Let us give ‘incidental advice’ say accountants

Accountants who give “incidental advice” should not have to be licensed, according to major accounting industry body, Chartered Accountants ANZ (CA ANZ).

However, the major accounting body has denied it is actually advocating for a return of the so-called “accountants’ exemption”.

In a submission addressing the future of the Tax Practitioners’ Board (TPB) which has been made public by the Federal Treasury, CA ANZ has canvassed whether financial advisers should be carved out of TPB jurisdiction with accountants being carved out of the financial advice regulatory regime.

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It said the TPB Review Panel should consider whether financial advisers “should now be carved out of regulation of the tax profession”.

“And vice versa [the Review Panel should], consider whether tax professionals, including all forms of professional tax and accounting advisers, should be carved out of the regulatory regime for financial advisers and be dealt with under a tax profession/industry regulatory regime,” the submission said.

“Specifically, should the tax advice incidental to financial advice now be regulated by the financial advice regulator? And should financial advice incidental to taxation advice, such as some SMSF / superannuation strategic advice now be regulated by the TPB under the tax services regulatory regime rather than by ASIC under the limited licensing regime?” the submission asked.

The CA ANZ submission said the organisation was not seeking a return of the accountants’ exemption but, rather, “a new way to allow accountants who maintain their CPD and practice under a strict Code of Ethics to provide additional areas of strategic advice to their clients”.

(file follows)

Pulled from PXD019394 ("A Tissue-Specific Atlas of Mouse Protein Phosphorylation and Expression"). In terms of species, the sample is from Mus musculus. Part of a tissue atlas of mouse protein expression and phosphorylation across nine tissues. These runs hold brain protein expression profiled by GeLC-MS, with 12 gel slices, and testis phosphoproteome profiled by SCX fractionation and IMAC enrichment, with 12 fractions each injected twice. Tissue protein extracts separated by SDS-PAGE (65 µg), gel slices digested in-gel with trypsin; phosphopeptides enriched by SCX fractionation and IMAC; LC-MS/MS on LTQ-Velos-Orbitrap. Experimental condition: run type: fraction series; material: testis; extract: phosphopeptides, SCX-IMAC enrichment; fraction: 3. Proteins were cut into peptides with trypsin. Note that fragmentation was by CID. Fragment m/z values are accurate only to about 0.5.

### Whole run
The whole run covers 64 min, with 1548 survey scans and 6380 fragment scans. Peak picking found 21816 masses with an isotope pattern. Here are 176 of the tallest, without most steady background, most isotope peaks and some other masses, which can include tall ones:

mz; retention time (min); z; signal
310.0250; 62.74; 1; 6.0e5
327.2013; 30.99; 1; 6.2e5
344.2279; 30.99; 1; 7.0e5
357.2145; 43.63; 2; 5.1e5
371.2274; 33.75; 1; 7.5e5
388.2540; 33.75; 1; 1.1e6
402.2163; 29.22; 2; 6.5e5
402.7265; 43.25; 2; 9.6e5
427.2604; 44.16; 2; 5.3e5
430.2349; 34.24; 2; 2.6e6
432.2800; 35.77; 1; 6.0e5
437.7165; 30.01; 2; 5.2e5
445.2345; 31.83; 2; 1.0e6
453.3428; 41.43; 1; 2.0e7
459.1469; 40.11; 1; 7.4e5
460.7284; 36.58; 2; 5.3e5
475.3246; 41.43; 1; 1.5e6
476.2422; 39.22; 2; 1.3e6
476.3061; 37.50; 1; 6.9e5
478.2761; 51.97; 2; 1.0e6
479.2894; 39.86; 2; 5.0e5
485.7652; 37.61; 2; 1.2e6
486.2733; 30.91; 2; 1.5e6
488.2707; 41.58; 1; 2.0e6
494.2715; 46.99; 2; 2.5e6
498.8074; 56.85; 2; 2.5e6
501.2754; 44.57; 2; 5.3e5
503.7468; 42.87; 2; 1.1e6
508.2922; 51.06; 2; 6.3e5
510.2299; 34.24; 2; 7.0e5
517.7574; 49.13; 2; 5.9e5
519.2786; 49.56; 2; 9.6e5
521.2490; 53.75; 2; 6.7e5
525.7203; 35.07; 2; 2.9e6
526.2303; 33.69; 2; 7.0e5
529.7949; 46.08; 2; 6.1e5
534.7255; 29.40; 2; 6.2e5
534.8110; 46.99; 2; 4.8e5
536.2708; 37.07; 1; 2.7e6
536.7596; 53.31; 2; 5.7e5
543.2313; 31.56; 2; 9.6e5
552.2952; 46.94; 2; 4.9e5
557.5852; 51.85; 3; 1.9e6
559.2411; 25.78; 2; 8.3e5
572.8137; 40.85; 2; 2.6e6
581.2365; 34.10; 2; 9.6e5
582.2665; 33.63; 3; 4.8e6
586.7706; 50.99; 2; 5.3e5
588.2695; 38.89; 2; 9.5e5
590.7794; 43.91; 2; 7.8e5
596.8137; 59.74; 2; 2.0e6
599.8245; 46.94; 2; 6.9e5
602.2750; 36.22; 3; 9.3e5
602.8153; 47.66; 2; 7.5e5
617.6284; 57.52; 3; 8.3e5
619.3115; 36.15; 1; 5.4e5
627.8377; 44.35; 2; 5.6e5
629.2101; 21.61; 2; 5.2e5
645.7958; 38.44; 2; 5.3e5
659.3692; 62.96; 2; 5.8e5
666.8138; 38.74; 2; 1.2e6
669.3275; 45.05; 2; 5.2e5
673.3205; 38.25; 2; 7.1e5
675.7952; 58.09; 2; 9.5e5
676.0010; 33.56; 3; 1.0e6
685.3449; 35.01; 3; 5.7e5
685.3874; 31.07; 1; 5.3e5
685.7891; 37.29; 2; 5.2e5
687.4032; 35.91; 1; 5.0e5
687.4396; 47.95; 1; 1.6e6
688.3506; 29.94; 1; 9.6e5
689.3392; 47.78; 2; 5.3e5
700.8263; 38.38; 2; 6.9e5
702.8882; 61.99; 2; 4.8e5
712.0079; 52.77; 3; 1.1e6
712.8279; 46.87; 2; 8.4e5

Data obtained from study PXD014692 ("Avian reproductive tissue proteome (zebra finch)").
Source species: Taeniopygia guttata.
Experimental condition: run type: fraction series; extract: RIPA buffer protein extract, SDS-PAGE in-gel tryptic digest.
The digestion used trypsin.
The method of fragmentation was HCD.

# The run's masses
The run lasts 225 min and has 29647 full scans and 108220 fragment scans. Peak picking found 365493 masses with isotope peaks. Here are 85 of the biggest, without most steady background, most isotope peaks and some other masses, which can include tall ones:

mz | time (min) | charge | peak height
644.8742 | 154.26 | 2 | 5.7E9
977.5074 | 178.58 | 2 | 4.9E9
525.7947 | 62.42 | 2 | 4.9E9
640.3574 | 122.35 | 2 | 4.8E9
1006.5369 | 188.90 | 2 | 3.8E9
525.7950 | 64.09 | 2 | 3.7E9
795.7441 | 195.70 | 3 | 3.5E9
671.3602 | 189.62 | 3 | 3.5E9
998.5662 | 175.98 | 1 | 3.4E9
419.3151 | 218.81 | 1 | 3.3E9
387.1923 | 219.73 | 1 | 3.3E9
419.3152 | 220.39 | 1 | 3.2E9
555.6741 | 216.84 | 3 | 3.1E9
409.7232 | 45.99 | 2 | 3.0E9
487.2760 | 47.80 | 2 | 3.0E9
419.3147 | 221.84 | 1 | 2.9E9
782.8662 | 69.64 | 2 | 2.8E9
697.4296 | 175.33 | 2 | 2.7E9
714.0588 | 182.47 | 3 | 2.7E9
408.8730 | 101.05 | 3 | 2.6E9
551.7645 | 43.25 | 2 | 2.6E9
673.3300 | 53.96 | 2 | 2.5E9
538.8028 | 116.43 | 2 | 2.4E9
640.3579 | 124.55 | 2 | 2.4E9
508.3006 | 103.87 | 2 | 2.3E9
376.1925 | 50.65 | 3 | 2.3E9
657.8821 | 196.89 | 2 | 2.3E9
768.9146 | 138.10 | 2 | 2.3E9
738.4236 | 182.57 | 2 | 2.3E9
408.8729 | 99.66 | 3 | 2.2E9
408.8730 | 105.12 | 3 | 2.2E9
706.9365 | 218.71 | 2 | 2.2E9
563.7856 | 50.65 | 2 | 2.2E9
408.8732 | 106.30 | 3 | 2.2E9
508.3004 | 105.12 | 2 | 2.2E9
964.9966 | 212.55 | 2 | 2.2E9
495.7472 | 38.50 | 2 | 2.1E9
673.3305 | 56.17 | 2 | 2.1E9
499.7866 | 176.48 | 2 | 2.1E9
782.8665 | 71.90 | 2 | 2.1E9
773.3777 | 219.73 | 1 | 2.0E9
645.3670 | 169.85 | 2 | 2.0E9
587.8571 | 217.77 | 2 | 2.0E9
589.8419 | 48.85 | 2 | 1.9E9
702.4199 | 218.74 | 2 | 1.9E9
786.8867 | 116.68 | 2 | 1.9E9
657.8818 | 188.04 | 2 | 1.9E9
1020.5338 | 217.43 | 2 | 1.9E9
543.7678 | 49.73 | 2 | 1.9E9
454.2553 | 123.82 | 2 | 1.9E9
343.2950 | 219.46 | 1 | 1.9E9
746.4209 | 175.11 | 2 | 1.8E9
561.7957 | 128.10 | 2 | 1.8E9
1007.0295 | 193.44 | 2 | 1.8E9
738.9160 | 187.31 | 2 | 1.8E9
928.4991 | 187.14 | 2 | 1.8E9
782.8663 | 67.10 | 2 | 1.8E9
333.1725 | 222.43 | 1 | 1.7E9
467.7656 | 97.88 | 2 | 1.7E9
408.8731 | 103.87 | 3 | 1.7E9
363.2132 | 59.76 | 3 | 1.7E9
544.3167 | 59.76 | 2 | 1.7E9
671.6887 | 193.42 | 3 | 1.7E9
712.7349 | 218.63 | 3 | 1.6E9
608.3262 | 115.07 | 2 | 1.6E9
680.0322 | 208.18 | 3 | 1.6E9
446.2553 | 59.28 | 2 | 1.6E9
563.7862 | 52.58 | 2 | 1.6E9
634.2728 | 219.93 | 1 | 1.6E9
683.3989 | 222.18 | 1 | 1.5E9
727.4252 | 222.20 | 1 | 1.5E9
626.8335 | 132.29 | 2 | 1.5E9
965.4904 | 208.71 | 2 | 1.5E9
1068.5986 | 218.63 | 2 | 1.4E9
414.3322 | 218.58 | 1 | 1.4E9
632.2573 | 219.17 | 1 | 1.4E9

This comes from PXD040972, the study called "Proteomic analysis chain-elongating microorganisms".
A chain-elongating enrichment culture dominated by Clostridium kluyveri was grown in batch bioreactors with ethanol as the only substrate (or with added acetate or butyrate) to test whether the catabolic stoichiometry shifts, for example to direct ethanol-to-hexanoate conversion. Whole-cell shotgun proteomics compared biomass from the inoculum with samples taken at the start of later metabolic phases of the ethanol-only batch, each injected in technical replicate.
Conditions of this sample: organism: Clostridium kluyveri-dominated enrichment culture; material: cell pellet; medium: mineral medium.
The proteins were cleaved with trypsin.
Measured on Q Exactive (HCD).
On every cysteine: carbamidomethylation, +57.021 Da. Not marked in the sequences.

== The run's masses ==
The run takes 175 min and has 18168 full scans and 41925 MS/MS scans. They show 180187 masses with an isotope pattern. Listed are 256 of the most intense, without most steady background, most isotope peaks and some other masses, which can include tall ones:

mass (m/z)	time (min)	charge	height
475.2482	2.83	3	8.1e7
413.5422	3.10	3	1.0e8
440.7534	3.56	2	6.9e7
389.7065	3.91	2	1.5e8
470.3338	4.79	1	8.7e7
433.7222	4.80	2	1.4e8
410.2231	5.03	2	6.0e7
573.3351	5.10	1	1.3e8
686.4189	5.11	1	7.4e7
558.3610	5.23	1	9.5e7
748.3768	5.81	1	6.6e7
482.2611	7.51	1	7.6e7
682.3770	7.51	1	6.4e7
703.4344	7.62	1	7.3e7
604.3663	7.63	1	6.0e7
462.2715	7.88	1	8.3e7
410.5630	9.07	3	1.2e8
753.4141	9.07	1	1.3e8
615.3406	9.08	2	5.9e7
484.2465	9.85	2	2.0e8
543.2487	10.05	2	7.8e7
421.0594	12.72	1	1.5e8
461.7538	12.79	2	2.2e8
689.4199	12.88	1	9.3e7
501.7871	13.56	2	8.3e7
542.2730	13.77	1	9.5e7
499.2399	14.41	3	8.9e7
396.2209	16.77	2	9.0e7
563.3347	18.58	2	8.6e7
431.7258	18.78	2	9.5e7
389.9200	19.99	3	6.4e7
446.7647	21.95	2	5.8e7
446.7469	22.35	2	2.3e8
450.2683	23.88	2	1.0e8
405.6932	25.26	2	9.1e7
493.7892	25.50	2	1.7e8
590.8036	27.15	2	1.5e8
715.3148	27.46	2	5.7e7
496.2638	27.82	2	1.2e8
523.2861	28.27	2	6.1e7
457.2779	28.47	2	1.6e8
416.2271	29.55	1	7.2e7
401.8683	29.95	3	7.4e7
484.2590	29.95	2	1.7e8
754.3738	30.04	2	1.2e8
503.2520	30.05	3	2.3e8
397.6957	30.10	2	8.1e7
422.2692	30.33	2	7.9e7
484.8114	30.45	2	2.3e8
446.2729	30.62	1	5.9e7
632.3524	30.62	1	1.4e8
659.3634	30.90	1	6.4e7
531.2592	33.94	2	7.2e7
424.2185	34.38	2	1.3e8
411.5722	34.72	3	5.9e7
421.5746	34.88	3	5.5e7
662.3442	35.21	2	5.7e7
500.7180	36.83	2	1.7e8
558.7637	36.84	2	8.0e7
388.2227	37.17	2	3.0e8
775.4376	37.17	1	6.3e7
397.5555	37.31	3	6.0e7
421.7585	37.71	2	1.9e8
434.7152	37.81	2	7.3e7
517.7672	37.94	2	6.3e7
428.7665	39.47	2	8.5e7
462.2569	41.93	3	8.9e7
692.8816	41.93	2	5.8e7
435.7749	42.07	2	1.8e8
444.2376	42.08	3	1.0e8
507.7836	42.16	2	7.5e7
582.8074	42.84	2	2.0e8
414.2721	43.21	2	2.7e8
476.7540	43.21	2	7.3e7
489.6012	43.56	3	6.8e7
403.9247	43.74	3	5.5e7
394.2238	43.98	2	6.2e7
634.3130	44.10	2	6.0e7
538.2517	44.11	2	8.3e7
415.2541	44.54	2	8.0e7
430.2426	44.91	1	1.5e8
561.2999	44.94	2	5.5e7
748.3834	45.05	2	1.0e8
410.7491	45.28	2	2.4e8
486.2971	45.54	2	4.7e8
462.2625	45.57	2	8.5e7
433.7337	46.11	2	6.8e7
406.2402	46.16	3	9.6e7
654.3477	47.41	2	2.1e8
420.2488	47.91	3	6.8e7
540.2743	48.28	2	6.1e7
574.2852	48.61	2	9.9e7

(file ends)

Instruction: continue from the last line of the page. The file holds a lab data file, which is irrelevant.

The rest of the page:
“The outcome of a new way to provide strategic advice in superannuation may well further enhance the basic value propositions of FASEA as well as that of Commissioner Hayne.” it said.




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What's the point of changing anything, everyone is very aware that accountants continue to give unlicensed financial advice regardless of what the laws are. It seems the only people unaware of this is ASIC who is, as usual, asleep at the wheel.

Id be happy to do the tax returns for my clients at review time, its not hard work. But then there would be no need for accountants. Even now with xero and my tax so forth, accountants may not actually be around for much longer. Yes our bretheren bean counters are trying everything to stay relevant. Skill up to FASEA level, then you are welcome to come and play in our sandpit.

why dont' you incorporate tax into your practice. it's not hard. in fact, financial planners should be doing all credit advice and tax advice. we know more information -have a deeper emotional connection than anyone else- about the client than either an accountant or mortgage broker or lawyer or their GP.

it's easy to do and if you get the process right (hard to do) it can become a seamless part of your overall offering, doesn't require much more study.

call xero, reckon or any other software provider, and tell them you want to extend beyond your core and capture this adjacent space. it's hell of a lot better than sending newsletters and a great engagement tool.

your clients will thank you. Go for it. we are the client's CFO's we should oversee every aspect of their finances.

best,

Friendly FP

“a new way to allow accountants who maintain their CPD and practice"
Let's be clear, doing Accounting CPD does not qualify you to do Financial Planning. Likewise, FP CPD doesn't mean I can do Tax. They are different fields, different knowledge sets. You want to be a FP, study to be a FP. Want to be a tax agent, study to be a tax agent.

yeah but studying to be a tax agent is easy, it only requires a measly diploma. not even an advanced one. so a masters qualified fp like me could be an fp and be a tax agent if i wanted to.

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